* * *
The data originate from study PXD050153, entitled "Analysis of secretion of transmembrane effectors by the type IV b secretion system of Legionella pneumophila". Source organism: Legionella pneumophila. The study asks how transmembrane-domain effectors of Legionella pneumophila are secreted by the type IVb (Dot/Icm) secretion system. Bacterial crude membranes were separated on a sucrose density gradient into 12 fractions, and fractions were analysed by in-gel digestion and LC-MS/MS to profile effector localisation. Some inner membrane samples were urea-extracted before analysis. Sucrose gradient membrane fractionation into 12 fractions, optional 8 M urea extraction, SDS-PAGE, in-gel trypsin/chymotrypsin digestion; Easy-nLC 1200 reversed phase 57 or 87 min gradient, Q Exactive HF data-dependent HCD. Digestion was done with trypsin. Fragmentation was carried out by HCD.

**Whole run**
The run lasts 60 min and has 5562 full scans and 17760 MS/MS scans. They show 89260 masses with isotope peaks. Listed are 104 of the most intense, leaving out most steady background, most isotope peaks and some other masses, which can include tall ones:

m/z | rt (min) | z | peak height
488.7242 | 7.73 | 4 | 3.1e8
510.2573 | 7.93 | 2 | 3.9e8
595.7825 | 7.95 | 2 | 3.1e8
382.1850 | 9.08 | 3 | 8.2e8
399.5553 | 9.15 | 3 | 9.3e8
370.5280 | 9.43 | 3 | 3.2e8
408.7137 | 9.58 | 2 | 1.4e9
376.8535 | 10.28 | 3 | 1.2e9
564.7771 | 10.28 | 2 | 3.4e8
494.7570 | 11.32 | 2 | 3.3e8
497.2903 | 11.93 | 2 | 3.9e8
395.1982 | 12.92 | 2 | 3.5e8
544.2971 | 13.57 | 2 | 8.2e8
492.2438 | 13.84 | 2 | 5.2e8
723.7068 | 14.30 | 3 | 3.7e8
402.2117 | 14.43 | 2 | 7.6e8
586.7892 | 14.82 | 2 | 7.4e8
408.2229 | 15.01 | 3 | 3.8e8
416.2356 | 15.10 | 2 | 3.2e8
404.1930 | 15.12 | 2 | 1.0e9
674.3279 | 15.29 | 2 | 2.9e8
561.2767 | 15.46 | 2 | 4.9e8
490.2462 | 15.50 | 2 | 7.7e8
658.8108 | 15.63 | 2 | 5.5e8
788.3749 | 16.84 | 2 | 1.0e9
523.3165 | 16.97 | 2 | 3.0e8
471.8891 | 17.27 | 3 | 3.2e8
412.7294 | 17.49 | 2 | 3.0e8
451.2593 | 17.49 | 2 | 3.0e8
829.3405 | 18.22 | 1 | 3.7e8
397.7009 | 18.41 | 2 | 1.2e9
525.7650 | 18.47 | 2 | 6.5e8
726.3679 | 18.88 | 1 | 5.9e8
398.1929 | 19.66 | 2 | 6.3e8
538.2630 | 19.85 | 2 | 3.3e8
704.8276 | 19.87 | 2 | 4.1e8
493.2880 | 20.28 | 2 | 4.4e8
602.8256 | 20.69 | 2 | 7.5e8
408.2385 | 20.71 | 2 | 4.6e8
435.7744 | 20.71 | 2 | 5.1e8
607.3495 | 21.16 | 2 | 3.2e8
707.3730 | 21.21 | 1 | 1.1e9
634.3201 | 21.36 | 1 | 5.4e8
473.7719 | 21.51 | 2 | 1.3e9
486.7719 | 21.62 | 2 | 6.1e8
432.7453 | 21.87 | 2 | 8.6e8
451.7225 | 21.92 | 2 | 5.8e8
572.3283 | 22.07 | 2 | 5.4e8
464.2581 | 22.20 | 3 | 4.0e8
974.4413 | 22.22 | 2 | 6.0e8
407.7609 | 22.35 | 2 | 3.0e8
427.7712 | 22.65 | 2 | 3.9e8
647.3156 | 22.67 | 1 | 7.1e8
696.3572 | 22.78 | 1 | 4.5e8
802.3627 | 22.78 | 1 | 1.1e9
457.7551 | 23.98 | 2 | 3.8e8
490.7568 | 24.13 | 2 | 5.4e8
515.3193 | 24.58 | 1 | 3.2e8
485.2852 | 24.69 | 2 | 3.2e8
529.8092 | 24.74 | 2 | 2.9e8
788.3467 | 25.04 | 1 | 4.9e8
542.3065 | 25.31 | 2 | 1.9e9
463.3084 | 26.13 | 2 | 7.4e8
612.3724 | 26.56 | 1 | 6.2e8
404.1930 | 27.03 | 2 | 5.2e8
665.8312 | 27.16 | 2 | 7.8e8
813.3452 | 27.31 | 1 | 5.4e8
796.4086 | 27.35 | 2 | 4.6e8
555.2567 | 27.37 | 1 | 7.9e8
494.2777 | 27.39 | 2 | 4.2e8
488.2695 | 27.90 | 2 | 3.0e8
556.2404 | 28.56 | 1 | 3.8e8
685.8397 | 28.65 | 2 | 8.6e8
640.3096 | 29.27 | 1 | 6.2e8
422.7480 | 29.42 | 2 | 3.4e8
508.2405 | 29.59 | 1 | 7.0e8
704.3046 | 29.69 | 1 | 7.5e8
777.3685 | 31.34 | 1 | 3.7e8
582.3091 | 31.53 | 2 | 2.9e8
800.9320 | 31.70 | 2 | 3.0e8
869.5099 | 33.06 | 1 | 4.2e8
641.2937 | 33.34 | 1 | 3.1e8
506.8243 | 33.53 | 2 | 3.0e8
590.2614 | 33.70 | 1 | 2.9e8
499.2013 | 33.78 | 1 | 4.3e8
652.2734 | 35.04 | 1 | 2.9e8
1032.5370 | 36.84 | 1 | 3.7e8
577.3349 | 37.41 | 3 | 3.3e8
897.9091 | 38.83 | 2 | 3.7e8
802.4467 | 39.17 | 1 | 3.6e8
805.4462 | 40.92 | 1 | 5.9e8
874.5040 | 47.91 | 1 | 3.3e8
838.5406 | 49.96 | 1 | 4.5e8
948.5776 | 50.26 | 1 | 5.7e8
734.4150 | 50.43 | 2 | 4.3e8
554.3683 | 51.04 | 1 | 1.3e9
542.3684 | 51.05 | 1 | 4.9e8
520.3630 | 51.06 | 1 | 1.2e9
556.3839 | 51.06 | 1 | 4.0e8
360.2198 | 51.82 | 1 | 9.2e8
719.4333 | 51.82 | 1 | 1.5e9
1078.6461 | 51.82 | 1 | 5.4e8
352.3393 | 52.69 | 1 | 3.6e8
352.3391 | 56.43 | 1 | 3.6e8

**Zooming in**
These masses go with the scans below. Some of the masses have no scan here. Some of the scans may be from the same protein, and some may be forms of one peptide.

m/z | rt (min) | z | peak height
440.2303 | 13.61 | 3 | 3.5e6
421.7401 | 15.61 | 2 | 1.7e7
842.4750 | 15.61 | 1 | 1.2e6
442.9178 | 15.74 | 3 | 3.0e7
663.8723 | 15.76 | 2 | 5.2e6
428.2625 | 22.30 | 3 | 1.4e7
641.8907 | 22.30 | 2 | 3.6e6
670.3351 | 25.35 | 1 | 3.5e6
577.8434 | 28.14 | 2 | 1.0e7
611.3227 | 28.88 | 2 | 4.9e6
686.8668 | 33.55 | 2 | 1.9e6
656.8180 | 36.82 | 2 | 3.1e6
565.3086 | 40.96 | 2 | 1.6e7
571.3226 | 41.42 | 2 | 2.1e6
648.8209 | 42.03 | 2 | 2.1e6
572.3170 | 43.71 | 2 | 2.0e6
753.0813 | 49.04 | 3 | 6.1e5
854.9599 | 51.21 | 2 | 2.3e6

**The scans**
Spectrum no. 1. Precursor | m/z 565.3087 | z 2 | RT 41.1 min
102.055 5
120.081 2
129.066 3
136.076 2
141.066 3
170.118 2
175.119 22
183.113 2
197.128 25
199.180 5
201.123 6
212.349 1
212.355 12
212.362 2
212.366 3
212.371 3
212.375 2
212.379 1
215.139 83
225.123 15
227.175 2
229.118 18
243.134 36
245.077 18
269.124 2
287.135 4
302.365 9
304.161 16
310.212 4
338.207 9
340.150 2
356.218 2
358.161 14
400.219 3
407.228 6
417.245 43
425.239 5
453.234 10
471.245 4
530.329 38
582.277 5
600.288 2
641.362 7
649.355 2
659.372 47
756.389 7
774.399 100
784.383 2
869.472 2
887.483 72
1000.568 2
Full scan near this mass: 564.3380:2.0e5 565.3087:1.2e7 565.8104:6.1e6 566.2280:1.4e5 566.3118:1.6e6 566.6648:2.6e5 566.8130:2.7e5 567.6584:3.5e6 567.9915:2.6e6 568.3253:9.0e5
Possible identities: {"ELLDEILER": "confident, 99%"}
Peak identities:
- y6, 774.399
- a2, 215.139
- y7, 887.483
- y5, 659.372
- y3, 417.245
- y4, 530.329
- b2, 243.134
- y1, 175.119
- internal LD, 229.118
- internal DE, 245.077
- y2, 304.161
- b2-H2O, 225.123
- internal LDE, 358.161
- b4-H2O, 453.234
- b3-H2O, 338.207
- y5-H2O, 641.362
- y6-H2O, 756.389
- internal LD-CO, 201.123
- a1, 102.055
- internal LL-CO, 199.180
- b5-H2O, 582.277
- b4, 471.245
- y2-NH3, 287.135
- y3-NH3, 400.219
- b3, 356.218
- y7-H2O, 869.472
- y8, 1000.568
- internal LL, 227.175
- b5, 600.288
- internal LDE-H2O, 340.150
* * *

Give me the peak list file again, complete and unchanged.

The data originate from study PXD050153, entitled "Analysis of secretion of transmembrane effectors by the type IV b secretion system of Legionella pneumophila". Source organism: Legionella pneumophila. The study asks how transmembrane-domain effectors of Legionella pneumophila are secreted by the type IVb (Dot/Icm) secretion system. Bacterial crude membranes were separated on a sucrose density gradient into 12 fractions, and fractions were analysed by in-gel digestion and LC-MS/MS to profile effector localisation. Some inner membrane samples were urea-extracted before analysis. Sucrose gradient membrane fractionation into 12 fractions, optional 8 M urea extraction, SDS-PAGE, in-gel trypsin/chymotrypsin digestion; Easy-nLC 1200 reversed phase 57 or 87 min gradient, Q Exactive HF data-dependent HCD. Digestion was done with trypsin. Fragmentation was carried out by HCD.

**Whole run**
The run lasts 60 min and has 5562 full scans and 17760 MS/MS scans. They show 89260 masses with isotope peaks. Listed are 104 of the most intense, leaving out most steady background, most isotope peaks and some other masses, which can include tall ones:

m/z | rt (min) | z | peak height
488.7242 | 7.73 | 4 | 3.1e8
510.2573 | 7.93 | 2 | 3.9e8
595.7825 | 7.95 | 2 | 3.1e8
382.1850 | 9.08 | 3 | 8.2e8
399.5553 | 9.15 | 3 | 9.3e8
370.5280 | 9.43 | 3 | 3.2e8
408.7137 | 9.58 | 2 | 1.4e9
376.8535 | 10.28 | 3 | 1.2e9
564.7771 | 10.28 | 2 | 3.4e8
494.7570 | 11.32 | 2 | 3.3e8
497.2903 | 11.93 | 2 | 3.9e8
395.1982 | 12.92 | 2 | 3.5e8
544.2971 | 13.57 | 2 | 8.2e8
492.2438 | 13.84 | 2 | 5.2e8
723.7068 | 14.30 | 3 | 3.7e8
402.2117 | 14.43 | 2 | 7.6e8
586.7892 | 14.82 | 2 | 7.4e8
408.2229 | 15.01 | 3 | 3.8e8
416.2356 | 15.10 | 2 | 3.2e8
404.1930 | 15.12 | 2 | 1.0e9
674.3279 | 15.29 | 2 | 2.9e8
561.2767 | 15.46 | 2 | 4.9e8
490.2462 | 15.50 | 2 | 7.7e8
658.8108 | 15.63 | 2 | 5.5e8
788.3749 | 16.84 | 2 | 1.0e9
523.3165 | 16.97 | 2 | 3.0e8
471.8891 | 17.27 | 3 | 3.2e8
412.7294 | 17.49 | 2 | 3.0e8
451.2593 | 17.49 | 2 | 3.0e8
829.3405 | 18.22 | 1 | 3.7e8
397.7009 | 18.41 | 2 | 1.2e9
525.7650 | 18.47 | 2 | 6.5e8
726.3679 | 18.88 | 1 | 5.9e8
398.1929 | 19.66 | 2 | 6.3e8
538.2630 | 19.85 | 2 | 3.3e8
704.8276 | 19.87 | 2 | 4.1e8
493.2880 | 20.28 | 2 | 4.4e8
602.8256 | 20.69 | 2 | 7.5e8
408.2385 | 20.71 | 2 | 4.6e8
435.7744 | 20.71 | 2 | 5.1e8
607.3495 | 21.16 | 2 | 3.2e8
707.3730 | 21.21 | 1 | 1.1e9
634.3201 | 21.36 | 1 | 5.4e8
473.7719 | 21.51 | 2 | 1.3e9
486.7719 | 21.62 | 2 | 6.1e8
432.7453 | 21.87 | 2 | 8.6e8
451.7225 | 21.92 | 2 | 5.8e8
572.3283 | 22.07 | 2 | 5.4e8
464.2581 | 22.20 | 3 | 4.0e8
974.4413 | 22.22 | 2 | 6.0e8
407.7609 | 22.35 | 2 | 3.0e8
427.7712 | 22.65 | 2 | 3.9e8
647.3156 | 22.67 | 1 | 7.1e8
696.3572 | 22.78 | 1 | 4.5e8
802.3627 | 22.78 | 1 | 1.1e9
457.7551 | 23.98 | 2 | 3.8e8
490.7568 | 24.13 | 2 | 5.4e8
515.3193 | 24.58 | 1 | 3.2e8
485.2852 | 24.69 | 2 | 3.2e8
529.8092 | 24.74 | 2 | 2.9e8
788.3467 | 25.04 | 1 | 4.9e8
542.3065 | 25.31 | 2 | 1.9e9
463.3084 | 26.13 | 2 | 7.4e8
612.3724 | 26.56 | 1 | 6.2e8
404.1930 | 27.03 | 2 | 5.2e8
665.8312 | 27.16 | 2 | 7.8e8
813.3452 | 27.31 | 1 | 5.4e8
796.4086 | 27.35 | 2 | 4.6e8
555.2567 | 27.37 | 1 | 7.9e8
494.2777 | 27.39 | 2 | 4.2e8
488.2695 | 27.90 | 2 | 3.0e8
556.2404 | 28.56 | 1 | 3.8e8
685.8397 | 28.65 | 2 | 8.6e8
640.3096 | 29.27 | 1 | 6.2e8
422.7480 | 29.42 | 2 | 3.4e8
508.2405 | 29.59 | 1 | 7.0e8
704.3046 | 29.69 | 1 | 7.5e8
777.3685 | 31.34 | 1 | 3.7e8
582.3091 | 31.53 | 2 | 2.9e8
800.9320 | 31.70 | 2 | 3.0e8
869.5099 | 33.06 | 1 | 4.2e8
641.2937 | 33.34 | 1 | 3.1e8
506.8243 | 33.53 | 2 | 3.0e8
590.2614 | 33.70 | 1 | 2.9e8
499.2013 | 33.78 | 1 | 4.3e8
652.2734 | 35.04 | 1 | 2.9e8
1032.5370 | 36.84 | 1 | 3.7e8
577.3349 | 37.41 | 3 | 3.3e8
897.9091 | 38.83 | 2 | 3.7e8
802.4467 | 39.17 | 1 | 3.6e8
805.4462 | 40.92 | 1 | 5.9e8
874.5040 | 47.91 | 1 | 3.3e8
838.5406 | 49.96 | 1 | 4.5e8
948.5776 | 50.26 | 1 | 5.7e8
734.4150 | 50.43 | 2 | 4.3e8
554.3683 | 51.04 | 1 | 1.3e9
542.3684 | 51.05 | 1 | 4.9e8
520.3630 | 51.06 | 1 | 1.2e9
556.3839 | 51.06 | 1 | 4.0e8
360.2198 | 51.82 | 1 | 9.2e8
719.4333 | 51.82 | 1 | 1.5e9
1078.6461 | 51.82 | 1 | 5.4e8
352.3393 | 52.69 | 1 | 3.6e8
352.3391 | 56.43 | 1 | 3.6e8

**Zooming in**
These masses go with the scans below. Some of the masses have no scan here. Some of the scans may be from the same protein, and some may be forms of one peptide.

m/z | rt (min) | z | peak height
440.2303 | 13.61 | 3 | 3.5e6
421.7401 | 15.61 | 2 | 1.7e7
842.4750 | 15.61 | 1 | 1.2e6
442.9178 | 15.74 | 3 | 3.0e7
663.8723 | 15.76 | 2 | 5.2e6
428.2625 | 22.30 | 3 | 1.4e7
641.8907 | 22.30 | 2 | 3.6e6
670.3351 | 25.35 | 1 | 3.5e6
577.8434 | 28.14 | 2 | 1.0e7
611.3227 | 28.88 | 2 | 4.9e6
686.8668 | 33.55 | 2 | 1.9e6
656.8180 | 36.82 | 2 | 3.1e6
565.3086 | 40.96 | 2 | 1.6e7
571.3226 | 41.42 | 2 | 2.1e6
648.8209 | 42.03 | 2 | 2.1e6
572.3170 | 43.71 | 2 | 2.0e6
753.0813 | 49.04 | 3 | 6.1e5
854.9599 | 51.21 | 2 | 2.3e6

**The scans**
Spectrum no. 1. Precursor | m/z 565.3087 | z 2 | RT 41.1 min
102.055 5
120.081 2
129.066 3
136.076 2
141.066 3
170.118 2
175.119 22
183.113 2
197.128 25
199.180 5
201.123 6
212.349 1
212.355 12
212.362 2
212.366 3
212.371 3
212.375 2
212.379 1
215.139 83
225.123 15
227.175 2
229.118 18
243.134 36
245.077 18
269.124 2
287.135 4
302.365 9
304.161 16
310.212 4
338.207 9
340.150 2
356.218 2
358.161 14
400.219 3
407.228 6
417.245 43
425.239 5
453.234 10
471.245 4
530.329 38
582.277 5
600.288 2
641.362 7
649.355 2
659.372 47
756.389 7
774.399 100
784.383 2
869.472 2
887.483 72
1000.568 2
Full scan near this mass: 564.3380:2.0e5 565.3087:1.2e7 565.8104:6.1e6 566.2280:1.4e5 566.3118:1.6e6 566.6648:2.6e5 566.8130:2.7e5 567.6584:3.5e6 567.9915:2.6e6 568.3253:9.0e5
Possible identities: {"ELLDEILER": "confident, 99%"}
Peak identities:
- y6, 774.399
- a2, 215.139
- y7, 887.483
- y5, 659.372
- y3, 417.245
- y4, 530.329
- b2, 243.134
- y1, 175.119
- internal LD, 229.118
- internal DE, 245.077
- y2, 304.161
- b2-H2O, 225.123
- internal LDE, 358.161
- b4-H2O, 453.234
- b3-H2O, 338.207
- y5-H2O, 641.362
- y6-H2O, 756.389
- internal LD-CO, 201.123
- a1, 102.055
- internal LL-CO, 199.180
- b5-H2O, 582.277
- b4, 471.245
- y2-NH3, 287.135
- y3-NH3, 400.219
- b3, 356.218
- y7-H2O, 869.472
- y8, 1000.568
- internal LL, 227.175
- b5, 600.288
- internal LDE-H2O, 340.150